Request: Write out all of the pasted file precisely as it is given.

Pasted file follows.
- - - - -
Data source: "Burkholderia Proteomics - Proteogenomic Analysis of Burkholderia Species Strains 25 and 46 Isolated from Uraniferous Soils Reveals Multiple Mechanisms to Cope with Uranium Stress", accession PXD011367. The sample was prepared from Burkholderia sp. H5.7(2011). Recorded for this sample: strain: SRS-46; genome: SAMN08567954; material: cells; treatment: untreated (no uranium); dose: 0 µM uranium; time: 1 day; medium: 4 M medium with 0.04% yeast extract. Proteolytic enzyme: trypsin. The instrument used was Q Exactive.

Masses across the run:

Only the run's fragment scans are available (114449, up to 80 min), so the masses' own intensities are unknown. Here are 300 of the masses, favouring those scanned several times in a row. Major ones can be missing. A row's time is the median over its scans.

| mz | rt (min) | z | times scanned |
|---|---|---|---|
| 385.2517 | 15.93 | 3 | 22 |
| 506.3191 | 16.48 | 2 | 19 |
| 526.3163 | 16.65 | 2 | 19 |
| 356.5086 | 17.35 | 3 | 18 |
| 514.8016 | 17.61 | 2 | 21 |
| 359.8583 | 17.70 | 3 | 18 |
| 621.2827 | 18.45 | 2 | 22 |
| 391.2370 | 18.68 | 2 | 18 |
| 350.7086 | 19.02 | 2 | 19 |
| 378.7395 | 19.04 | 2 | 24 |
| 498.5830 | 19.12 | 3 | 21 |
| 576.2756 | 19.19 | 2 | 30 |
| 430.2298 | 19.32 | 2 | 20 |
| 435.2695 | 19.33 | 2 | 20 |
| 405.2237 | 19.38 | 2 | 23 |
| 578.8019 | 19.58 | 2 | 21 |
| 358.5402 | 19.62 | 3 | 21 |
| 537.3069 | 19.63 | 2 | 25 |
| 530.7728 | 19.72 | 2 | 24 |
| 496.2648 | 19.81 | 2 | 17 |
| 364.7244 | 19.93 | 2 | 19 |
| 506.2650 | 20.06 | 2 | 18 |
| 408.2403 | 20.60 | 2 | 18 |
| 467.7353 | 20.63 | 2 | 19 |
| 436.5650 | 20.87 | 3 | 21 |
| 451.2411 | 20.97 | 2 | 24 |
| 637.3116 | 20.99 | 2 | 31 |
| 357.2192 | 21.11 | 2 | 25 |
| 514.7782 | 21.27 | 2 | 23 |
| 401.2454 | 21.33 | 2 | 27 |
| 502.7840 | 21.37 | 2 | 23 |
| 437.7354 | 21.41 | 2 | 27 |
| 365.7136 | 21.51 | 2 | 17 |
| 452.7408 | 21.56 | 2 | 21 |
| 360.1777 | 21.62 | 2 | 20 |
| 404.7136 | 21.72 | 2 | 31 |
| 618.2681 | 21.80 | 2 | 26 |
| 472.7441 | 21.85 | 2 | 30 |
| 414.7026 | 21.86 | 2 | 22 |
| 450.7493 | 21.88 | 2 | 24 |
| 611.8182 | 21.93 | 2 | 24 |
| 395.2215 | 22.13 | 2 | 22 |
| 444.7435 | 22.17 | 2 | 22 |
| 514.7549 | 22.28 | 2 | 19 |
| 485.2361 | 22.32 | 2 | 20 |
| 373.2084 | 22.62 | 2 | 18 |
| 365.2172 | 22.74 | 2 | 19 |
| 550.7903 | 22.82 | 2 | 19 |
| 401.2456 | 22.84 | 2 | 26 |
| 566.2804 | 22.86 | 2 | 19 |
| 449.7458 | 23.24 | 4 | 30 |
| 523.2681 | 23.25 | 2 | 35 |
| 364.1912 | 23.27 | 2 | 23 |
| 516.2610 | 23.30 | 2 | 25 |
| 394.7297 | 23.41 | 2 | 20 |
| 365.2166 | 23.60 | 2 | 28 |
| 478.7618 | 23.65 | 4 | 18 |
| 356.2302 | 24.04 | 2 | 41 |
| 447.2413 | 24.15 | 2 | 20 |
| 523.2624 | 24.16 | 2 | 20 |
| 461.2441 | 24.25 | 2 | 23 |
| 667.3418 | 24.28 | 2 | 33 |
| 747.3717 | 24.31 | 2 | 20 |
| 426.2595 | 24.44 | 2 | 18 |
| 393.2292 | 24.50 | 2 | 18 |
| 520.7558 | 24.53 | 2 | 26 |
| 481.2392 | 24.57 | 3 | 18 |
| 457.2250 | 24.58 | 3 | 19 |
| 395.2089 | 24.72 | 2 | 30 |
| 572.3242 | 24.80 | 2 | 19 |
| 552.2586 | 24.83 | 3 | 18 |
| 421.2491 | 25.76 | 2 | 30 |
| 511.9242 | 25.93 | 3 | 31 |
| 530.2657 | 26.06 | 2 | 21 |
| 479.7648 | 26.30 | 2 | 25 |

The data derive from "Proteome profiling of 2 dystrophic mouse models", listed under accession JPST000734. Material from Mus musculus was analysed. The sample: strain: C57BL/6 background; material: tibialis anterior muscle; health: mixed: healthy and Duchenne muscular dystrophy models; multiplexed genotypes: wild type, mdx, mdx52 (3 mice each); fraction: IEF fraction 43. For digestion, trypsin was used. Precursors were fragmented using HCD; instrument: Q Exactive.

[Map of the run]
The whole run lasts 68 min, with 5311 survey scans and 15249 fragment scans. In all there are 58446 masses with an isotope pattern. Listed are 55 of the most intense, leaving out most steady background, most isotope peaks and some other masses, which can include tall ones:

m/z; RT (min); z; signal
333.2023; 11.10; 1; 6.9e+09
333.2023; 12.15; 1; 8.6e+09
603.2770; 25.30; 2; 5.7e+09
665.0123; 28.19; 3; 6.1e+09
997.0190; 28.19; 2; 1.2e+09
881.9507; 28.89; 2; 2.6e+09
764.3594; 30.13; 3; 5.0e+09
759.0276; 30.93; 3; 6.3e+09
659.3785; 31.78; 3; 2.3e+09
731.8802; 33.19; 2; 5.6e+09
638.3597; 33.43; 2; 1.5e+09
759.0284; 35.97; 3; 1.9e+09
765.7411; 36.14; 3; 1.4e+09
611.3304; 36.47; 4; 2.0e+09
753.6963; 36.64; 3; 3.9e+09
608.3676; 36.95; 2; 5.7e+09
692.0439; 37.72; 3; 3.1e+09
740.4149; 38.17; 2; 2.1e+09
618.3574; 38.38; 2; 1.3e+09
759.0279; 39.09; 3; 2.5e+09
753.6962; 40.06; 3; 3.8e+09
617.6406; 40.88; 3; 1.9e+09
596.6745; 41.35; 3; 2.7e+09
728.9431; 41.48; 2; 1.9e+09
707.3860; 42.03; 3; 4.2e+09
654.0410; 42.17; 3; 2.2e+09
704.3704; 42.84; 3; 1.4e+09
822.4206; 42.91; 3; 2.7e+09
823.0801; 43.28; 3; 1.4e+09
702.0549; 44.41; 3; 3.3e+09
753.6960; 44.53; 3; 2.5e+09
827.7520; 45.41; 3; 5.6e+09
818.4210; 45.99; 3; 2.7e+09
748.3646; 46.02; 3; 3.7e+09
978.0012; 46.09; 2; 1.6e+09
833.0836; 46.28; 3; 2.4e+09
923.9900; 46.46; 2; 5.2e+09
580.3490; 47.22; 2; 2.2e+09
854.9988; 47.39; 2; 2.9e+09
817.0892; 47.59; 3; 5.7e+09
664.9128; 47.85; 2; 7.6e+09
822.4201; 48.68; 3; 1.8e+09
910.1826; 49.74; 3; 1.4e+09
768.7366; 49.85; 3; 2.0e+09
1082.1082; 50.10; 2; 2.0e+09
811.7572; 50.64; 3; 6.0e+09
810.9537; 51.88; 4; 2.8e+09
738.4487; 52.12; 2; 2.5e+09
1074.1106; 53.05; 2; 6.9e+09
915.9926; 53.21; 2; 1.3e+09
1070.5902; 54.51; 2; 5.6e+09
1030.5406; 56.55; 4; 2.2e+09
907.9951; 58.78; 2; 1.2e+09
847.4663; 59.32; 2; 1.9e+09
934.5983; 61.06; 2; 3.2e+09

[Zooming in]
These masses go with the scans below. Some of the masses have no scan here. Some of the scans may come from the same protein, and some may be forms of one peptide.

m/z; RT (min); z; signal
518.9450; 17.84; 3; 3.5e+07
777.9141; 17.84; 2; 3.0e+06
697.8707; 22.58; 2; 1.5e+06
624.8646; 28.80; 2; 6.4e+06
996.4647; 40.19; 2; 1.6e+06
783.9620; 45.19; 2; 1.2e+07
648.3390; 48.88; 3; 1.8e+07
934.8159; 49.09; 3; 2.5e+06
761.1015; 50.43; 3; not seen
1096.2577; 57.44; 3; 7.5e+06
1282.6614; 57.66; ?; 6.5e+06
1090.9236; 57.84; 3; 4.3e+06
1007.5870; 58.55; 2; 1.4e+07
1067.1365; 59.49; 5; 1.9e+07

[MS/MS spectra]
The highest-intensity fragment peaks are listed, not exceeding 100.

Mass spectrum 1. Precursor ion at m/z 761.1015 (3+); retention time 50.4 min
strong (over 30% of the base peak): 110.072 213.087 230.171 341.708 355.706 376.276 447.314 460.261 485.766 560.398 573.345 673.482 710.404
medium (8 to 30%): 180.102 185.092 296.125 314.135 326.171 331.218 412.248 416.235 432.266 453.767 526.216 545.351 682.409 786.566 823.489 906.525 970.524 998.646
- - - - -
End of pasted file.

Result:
Data source: "Burkholderia Proteomics - Proteogenomic Analysis of Burkholderia Species Strains 25 and 46 Isolated from Uraniferous Soils Reveals Multiple Mechanisms to Cope with Uranium Stress", accession PXD011367. The sample was prepared from Burkholderia sp. H5.7(2011). Recorded for this sample: strain: SRS-46; genome: SAMN08567954; material: cells; treatment: untreated (no uranium); dose: 0 µM uranium; time: 1 day; medium: 4 M medium with 0.04% yeast extract. Proteolytic enzyme: trypsin. The instrument used was Q Exactive.

Masses across the run:

Only the run's fragment scans are available (114449, up to 80 min), so the masses' own intensities are unknown. Here are 300 of the masses, favouring those scanned several times in a row. Major ones can be missing. A row's time is the median over its scans.

| mz | rt (min) | z | times scanned |
|---|---|---|---|
| 385.2517 | 15.93 | 3 | 22 |
| 506.3191 | 16.48 | 2 | 19 |
| 526.3163 | 16.65 | 2 | 19 |
| 356.5086 | 17.35 | 3 | 18 |
| 514.8016 | 17.61 | 2 | 21 |
| 359.8583 | 17.70 | 3 | 18 |
| 621.2827 | 18.45 | 2 | 22 |
| 391.2370 | 18.68 | 2 | 18 |
| 350.7086 | 19.02 | 2 | 19 |
| 378.7395 | 19.04 | 2 | 24 |
| 498.5830 | 19.12 | 3 | 21 |
| 576.2756 | 19.19 | 2 | 30 |
| 430.2298 | 19.32 | 2 | 20 |
| 435.2695 | 19.33 | 2 | 20 |
| 405.2237 | 19.38 | 2 | 23 |
| 578.8019 | 19.58 | 2 | 21 |
| 358.5402 | 19.62 | 3 | 21 |
| 537.3069 | 19.63 | 2 | 25 |
| 530.7728 | 19.72 | 2 | 24 |
| 496.2648 | 19.81 | 2 | 17 |
| 364.7244 | 19.93 | 2 | 19 |
| 506.2650 | 20.06 | 2 | 18 |
| 408.2403 | 20.60 | 2 | 18 |
| 467.7353 | 20.63 | 2 | 19 |
| 436.5650 | 20.87 | 3 | 21 |
| 451.2411 | 20.97 | 2 | 24 |
| 637.3116 | 20.99 | 2 | 31 |
| 357.2192 | 21.11 | 2 | 25 |
| 514.7782 | 21.27 | 2 | 23 |
| 401.2454 | 21.33 | 2 | 27 |
| 502.7840 | 21.37 | 2 | 23 |
| 437.7354 | 21.41 | 2 | 27 |
| 365.7136 | 21.51 | 2 | 17 |
| 452.7408 | 21.56 | 2 | 21 |
| 360.1777 | 21.62 | 2 | 20 |
| 404.7136 | 21.72 | 2 | 31 |
| 618.2681 | 21.80 | 2 | 26 |
| 472.7441 | 21.85 | 2 | 30 |
| 414.7026 | 21.86 | 2 | 22 |
| 450.7493 | 21.88 | 2 | 24 |
| 611.8182 | 21.93 | 2 | 24 |
| 395.2215 | 22.13 | 2 | 22 |
| 444.7435 | 22.17 | 2 | 22 |
| 514.7549 | 22.28 | 2 | 19 |
| 485.2361 | 22.32 | 2 | 20 |
| 373.2084 | 22.62 | 2 | 18 |
| 365.2172 | 22.74 | 2 | 19 |
| 550.7903 | 22.82 | 2 | 19 |
| 401.2456 | 22.84 | 2 | 26 |
| 566.2804 | 22.86 | 2 | 19 |
| 449.7458 | 23.24 | 4 | 30 |
| 523.2681 | 23.25 | 2 | 35 |
| 364.1912 | 23.27 | 2 | 23 |
| 516.2610 | 23.30 | 2 | 25 |
| 394.7297 | 23.41 | 2 | 20 |
| 365.2166 | 23.60 | 2 | 28 |
| 478.7618 | 23.65 | 4 | 18 |
| 356.2302 | 24.04 | 2 | 41 |
| 447.2413 | 24.15 | 2 | 20 |
| 523.2624 | 24.16 | 2 | 20 |
| 461.2441 | 24.25 | 2 | 23 |
| 667.3418 | 24.28 | 2 | 33 |
| 747.3717 | 24.31 | 2 | 20 |
| 426.2595 | 24.44 | 2 | 18 |
| 393.2292 | 24.50 | 2 | 18 |
| 520.7558 | 24.53 | 2 | 26 |
| 481.2392 | 24.57 | 3 | 18 |
| 457.2250 | 24.58 | 3 | 19 |
| 395.2089 | 24.72 | 2 | 30 |
| 572.3242 | 24.80 | 2 | 19 |
| 552.2586 | 24.83 | 3 | 18 |
| 421.2491 | 25.76 | 2 | 30 |
| 511.9242 | 25.93 | 3 | 31 |
| 530.2657 | 26.06 | 2 | 21 |
| 479.7648 | 26.30 | 2 | 25 |

The data derive from "Proteome profiling of 2 dystrophic mouse models", listed under accession JPST000734. Material from Mus musculus was analysed. The sample: strain: C57BL/6 background; material: tibialis anterior muscle; health: mixed: healthy and Duchenne muscular dystrophy models; multiplexed genotypes: wild type, mdx, mdx52 (3 mice each); fraction: IEF fraction 43. For digestion, trypsin was used. Precursors were fragmented using HCD; instrument: Q Exactive.

[Map of the run]
The whole run lasts 68 min, with 5311 survey scans and 15249 fragment scans. In all there are 58446 masses with an isotope pattern. Listed are 55 of the most intense, leaving out most steady background, most isotope peaks and some other masses, which can include tall ones:

m/z; RT (min); z; signal
333.2023; 11.10; 1; 6.9e+09
333.2023; 12.15; 1; 8.6e+09
603.2770; 25.30; 2; 5.7e+09
665.0123; 28.19; 3; 6.1e+09
997.0190; 28.19; 2; 1.2e+09
881.9507; 28.89; 2; 2.6e+09
764.3594; 30.13; 3; 5.0e+09
759.0276; 30.93; 3; 6.3e+09
659.3785; 31.78; 3; 2.3e+09
731.8802; 33.19; 2; 5.6e+09
638.3597; 33.43; 2; 1.5e+09
759.0284; 35.97; 3; 1.9e+09
765.7411; 36.14; 3; 1.4e+09
611.3304; 36.47; 4; 2.0e+09
753.6963; 36.64; 3; 3.9e+09
608.3676; 36.95; 2; 5.7e+09
692.0439; 37.72; 3; 3.1e+09
740.4149; 38.17; 2; 2.1e+09
618.3574; 38.38; 2; 1.3e+09
759.0279; 39.09; 3; 2.5e+09
753.6962; 40.06; 3; 3.8e+09
617.6406; 40.88; 3; 1.9e+09
596.6745; 41.35; 3; 2.7e+09
728.9431; 41.48; 2; 1.9e+09
707.3860; 42.03; 3; 4.2e+09
654.0410; 42.17; 3; 2.2e+09
704.3704; 42.84; 3; 1.4e+09
822.4206; 42.91; 3; 2.7e+09
823.0801; 43.28; 3; 1.4e+09
702.0549; 44.41; 3; 3.3e+09
753.6960; 44.53; 3; 2.5e+09
827.7520; 45.41; 3; 5.6e+09
818.4210; 45.99; 3; 2.7e+09
748.3646; 46.02; 3; 3.7e+09
978.0012; 46.09; 2; 1.6e+09
833.0836; 46.28; 3; 2.4e+09
923.9900; 46.46; 2; 5.2e+09
580.3490; 47.22; 2; 2.2e+09
854.9988; 47.39; 2; 2.9e+09
817.0892; 47.59; 3; 5.7e+09
664.9128; 47.85; 2; 7.6e+09
822.4201; 48.68; 3; 1.8e+09
910.1826; 49.74; 3; 1.4e+09
768.7366; 49.85; 3; 2.0e+09
1082.1082; 50.10; 2; 2.0e+09
811.7572; 50.64; 3; 6.0e+09
810.9537; 51.88; 4; 2.8e+09
738.4487; 52.12; 2; 2.5e+09
1074.1106; 53.05; 2; 6.9e+09
915.9926; 53.21; 2; 1.3e+09
1070.5902; 54.51; 2; 5.6e+09
1030.5406; 56.55; 4; 2.2e+09
907.9951; 58.78; 2; 1.2e+09
847.4663; 59.32; 2; 1.9e+09
934.5983; 61.06; 2; 3.2e+09

[Zooming in]
These masses go with the scans below. Some of the masses have no scan here. Some of the scans may come from the same protein, and some may be forms of one peptide.

m/z; RT (min); z; signal
518.9450; 17.84; 3; 3.5e+07
777.9141; 17.84; 2; 3.0e+06
697.8707; 22.58; 2; 1.5e+06
624.8646; 28.80; 2; 6.4e+06
996.4647; 40.19; 2; 1.6e+06
783.9620; 45.19; 2; 1.2e+07
648.3390; 48.88; 3; 1.8e+07
934.8159; 49.09; 3; 2.5e+06
761.1015; 50.43; 3; not seen
1096.2577; 57.44; 3; 7.5e+06
1282.6614; 57.66; ?; 6.5e+06
1090.9236; 57.84; 3; 4.3e+06
1007.5870; 58.55; 2; 1.4e+07
1067.1365; 59.49; 5; 1.9e+07

[MS/MS spectra]
The highest-intensity fragment peaks are listed, not exceeding 100.

Mass spectrum 1. Precursor ion at m/z 761.1015 (3+); retention time 50.4 min
strong (over 30% of the base peak): 110.072 213.087 230.171 341.708 355.706 376.276 447.314 460.261 485.766 560.398 573.345 673.482 710.404
medium (8 to 30%): 180.102 185.092 296.125 314.135 326.171 331.218 412.248 416.235 432.266 453.767 526.216 545.351 682.409 786.566 823.489 906.525 970.524 998.646